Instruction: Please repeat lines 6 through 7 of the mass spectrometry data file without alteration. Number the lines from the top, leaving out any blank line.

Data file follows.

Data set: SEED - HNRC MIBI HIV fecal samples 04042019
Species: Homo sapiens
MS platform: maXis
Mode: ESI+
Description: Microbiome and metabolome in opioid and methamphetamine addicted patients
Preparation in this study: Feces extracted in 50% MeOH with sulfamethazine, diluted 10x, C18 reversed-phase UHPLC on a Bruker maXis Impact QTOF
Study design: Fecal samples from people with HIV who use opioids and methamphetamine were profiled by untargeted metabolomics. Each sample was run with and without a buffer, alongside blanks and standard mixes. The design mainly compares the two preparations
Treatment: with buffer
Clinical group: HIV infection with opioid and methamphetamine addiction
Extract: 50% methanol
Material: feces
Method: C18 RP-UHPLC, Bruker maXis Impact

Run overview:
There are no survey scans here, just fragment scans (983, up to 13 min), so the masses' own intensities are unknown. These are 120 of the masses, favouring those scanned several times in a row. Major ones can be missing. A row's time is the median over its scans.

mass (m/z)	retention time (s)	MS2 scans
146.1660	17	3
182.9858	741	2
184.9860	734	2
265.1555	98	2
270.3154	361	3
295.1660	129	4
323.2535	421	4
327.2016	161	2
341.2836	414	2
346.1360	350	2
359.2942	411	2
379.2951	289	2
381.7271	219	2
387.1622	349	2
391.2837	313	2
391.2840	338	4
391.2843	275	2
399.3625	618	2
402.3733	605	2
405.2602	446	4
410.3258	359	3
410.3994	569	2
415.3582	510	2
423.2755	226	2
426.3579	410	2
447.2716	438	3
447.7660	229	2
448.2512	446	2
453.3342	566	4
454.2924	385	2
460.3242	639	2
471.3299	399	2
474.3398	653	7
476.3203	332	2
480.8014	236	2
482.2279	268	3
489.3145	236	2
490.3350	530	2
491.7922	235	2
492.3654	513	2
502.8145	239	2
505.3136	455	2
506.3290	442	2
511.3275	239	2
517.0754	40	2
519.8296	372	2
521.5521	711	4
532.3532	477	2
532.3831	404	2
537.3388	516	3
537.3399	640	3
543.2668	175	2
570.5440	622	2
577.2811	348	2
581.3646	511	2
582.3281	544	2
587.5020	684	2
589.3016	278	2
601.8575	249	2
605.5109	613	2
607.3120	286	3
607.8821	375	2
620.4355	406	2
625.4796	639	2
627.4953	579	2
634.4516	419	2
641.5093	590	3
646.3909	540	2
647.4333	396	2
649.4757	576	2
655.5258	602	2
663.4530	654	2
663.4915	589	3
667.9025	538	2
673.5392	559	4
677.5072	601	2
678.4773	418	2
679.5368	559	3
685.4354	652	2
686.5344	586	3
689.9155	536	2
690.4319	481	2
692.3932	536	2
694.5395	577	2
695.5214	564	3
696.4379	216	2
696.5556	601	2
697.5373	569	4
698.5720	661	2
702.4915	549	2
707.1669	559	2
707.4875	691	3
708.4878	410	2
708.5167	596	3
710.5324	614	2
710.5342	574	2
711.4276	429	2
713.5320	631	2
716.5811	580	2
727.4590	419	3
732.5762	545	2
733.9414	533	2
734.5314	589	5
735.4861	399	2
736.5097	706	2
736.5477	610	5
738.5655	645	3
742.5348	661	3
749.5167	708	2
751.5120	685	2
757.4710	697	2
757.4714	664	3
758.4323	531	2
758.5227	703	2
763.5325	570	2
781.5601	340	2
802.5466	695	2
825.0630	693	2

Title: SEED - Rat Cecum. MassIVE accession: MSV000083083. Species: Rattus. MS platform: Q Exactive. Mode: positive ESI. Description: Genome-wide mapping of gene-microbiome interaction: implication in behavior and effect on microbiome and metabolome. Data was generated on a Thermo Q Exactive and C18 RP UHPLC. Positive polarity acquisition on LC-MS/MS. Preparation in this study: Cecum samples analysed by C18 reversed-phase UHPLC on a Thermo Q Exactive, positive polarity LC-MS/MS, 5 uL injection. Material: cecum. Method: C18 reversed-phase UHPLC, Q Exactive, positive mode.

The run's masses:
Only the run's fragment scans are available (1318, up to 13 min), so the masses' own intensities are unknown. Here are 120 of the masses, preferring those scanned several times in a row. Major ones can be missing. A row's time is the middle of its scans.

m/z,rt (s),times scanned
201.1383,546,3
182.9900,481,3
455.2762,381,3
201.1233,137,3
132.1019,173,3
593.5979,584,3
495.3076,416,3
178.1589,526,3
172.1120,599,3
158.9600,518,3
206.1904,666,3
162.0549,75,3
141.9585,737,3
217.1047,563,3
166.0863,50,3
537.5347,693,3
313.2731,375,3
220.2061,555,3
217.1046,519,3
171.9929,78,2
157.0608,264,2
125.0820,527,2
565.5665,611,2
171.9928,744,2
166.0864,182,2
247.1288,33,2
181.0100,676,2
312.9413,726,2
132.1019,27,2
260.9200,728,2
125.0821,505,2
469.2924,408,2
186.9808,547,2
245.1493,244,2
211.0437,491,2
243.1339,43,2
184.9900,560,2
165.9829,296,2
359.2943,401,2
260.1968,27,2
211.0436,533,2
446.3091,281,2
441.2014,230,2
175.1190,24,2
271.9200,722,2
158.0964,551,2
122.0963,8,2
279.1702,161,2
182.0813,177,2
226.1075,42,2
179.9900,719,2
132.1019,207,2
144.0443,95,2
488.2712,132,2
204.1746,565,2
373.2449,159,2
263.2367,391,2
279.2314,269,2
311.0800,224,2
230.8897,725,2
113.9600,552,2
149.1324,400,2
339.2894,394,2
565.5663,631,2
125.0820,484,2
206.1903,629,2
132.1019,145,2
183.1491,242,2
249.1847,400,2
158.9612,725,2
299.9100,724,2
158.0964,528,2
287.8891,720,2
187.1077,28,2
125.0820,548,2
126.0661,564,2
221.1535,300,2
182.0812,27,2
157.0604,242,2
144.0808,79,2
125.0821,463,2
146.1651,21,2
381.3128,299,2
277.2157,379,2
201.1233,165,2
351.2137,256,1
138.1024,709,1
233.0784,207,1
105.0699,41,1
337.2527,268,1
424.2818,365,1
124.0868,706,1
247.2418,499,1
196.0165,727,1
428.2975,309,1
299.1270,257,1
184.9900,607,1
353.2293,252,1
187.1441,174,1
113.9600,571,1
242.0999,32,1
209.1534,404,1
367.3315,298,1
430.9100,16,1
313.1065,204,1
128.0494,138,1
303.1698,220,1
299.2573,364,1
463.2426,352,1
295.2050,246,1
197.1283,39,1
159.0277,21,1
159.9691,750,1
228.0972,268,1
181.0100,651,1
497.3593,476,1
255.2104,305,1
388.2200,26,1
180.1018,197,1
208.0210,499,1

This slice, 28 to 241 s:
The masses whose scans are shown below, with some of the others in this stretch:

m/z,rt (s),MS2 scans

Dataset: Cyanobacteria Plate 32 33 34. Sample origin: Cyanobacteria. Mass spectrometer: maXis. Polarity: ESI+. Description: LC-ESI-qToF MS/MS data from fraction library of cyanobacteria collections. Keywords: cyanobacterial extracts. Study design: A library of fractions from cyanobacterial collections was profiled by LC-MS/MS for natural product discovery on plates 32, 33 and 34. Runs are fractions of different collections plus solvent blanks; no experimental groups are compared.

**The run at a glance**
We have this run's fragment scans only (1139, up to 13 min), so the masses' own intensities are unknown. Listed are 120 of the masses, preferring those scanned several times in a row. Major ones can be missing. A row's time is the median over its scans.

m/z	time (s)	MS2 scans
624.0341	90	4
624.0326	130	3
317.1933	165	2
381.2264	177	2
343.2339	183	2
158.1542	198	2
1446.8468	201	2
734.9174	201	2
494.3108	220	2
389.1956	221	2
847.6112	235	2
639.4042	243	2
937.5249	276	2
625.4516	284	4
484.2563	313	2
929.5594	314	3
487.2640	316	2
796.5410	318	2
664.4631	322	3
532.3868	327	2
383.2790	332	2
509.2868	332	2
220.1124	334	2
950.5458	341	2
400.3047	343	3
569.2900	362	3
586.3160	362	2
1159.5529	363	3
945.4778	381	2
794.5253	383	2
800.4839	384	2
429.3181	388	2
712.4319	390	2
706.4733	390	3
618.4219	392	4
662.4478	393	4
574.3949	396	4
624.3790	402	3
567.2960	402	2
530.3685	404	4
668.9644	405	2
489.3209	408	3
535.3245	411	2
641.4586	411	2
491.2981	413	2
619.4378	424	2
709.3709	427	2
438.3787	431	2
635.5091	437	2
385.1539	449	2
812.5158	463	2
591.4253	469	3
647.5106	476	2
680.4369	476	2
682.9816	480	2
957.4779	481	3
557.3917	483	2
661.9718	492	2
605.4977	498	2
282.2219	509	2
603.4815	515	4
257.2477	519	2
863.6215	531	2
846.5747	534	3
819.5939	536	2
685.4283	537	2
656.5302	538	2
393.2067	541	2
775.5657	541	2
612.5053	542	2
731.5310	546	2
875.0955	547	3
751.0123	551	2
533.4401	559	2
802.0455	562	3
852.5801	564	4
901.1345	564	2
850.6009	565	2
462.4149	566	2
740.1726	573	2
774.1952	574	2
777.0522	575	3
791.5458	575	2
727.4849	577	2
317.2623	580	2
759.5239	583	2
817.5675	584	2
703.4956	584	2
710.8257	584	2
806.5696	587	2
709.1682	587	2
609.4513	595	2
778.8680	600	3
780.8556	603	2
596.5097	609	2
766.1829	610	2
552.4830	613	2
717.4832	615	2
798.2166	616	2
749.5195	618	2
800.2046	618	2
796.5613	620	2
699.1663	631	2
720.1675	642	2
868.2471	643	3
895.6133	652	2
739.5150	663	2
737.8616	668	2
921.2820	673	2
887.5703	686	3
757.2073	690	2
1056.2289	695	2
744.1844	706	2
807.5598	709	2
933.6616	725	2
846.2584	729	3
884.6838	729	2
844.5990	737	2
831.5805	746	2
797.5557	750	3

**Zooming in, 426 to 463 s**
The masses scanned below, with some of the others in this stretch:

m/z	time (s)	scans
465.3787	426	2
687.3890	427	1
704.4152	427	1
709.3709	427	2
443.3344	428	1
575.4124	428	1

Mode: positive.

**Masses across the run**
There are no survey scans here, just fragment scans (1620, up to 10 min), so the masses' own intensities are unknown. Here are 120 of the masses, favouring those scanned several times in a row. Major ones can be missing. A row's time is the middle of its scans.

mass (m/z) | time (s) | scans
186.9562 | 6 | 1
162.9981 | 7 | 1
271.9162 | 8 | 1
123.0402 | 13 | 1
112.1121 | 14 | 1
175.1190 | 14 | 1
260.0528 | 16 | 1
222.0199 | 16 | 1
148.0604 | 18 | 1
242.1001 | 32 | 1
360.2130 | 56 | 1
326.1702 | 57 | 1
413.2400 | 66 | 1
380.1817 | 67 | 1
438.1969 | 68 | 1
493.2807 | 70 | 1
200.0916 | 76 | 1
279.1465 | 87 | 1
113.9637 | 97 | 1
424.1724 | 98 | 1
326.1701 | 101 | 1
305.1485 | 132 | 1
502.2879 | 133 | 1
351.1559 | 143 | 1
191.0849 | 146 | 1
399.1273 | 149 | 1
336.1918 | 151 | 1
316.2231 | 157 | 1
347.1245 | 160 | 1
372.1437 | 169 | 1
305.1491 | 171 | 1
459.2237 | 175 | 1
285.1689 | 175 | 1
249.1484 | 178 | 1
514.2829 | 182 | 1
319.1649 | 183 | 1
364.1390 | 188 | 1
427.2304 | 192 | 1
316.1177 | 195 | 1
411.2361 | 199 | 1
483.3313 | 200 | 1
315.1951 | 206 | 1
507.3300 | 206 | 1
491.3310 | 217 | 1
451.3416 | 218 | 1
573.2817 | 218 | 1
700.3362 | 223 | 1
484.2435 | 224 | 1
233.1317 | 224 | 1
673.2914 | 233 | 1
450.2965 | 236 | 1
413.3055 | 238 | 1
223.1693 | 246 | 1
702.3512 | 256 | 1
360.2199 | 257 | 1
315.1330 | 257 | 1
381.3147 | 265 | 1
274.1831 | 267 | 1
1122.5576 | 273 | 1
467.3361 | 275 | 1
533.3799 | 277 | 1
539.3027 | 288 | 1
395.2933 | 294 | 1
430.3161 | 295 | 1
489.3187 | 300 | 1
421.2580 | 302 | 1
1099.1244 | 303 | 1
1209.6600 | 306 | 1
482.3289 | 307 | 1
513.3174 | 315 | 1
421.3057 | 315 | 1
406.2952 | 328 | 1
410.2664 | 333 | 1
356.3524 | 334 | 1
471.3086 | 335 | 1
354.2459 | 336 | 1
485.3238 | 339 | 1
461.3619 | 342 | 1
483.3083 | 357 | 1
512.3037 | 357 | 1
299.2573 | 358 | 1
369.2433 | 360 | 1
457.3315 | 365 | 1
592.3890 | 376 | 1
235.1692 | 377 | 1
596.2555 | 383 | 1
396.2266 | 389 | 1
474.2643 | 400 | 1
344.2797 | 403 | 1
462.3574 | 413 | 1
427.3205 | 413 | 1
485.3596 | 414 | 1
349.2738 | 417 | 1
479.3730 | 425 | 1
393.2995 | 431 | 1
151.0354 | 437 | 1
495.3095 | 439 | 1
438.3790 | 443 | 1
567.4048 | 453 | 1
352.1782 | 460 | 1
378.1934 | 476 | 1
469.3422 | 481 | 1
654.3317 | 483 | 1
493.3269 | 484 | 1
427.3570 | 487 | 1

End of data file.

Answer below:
Preparation in this study: Feces extracted in 50% MeOH with sulfamethazine, diluted 10x, C18 reversed-phase UHPLC on a Bruker maXis Impact QTOF
Study design: Fecal samples from people with HIV who use opioids and methamphetamine were profiled by untargeted metabolomics. Each sample was run with and without a buffer, alongside blanks and standard mixes. The design mainly compares the two preparations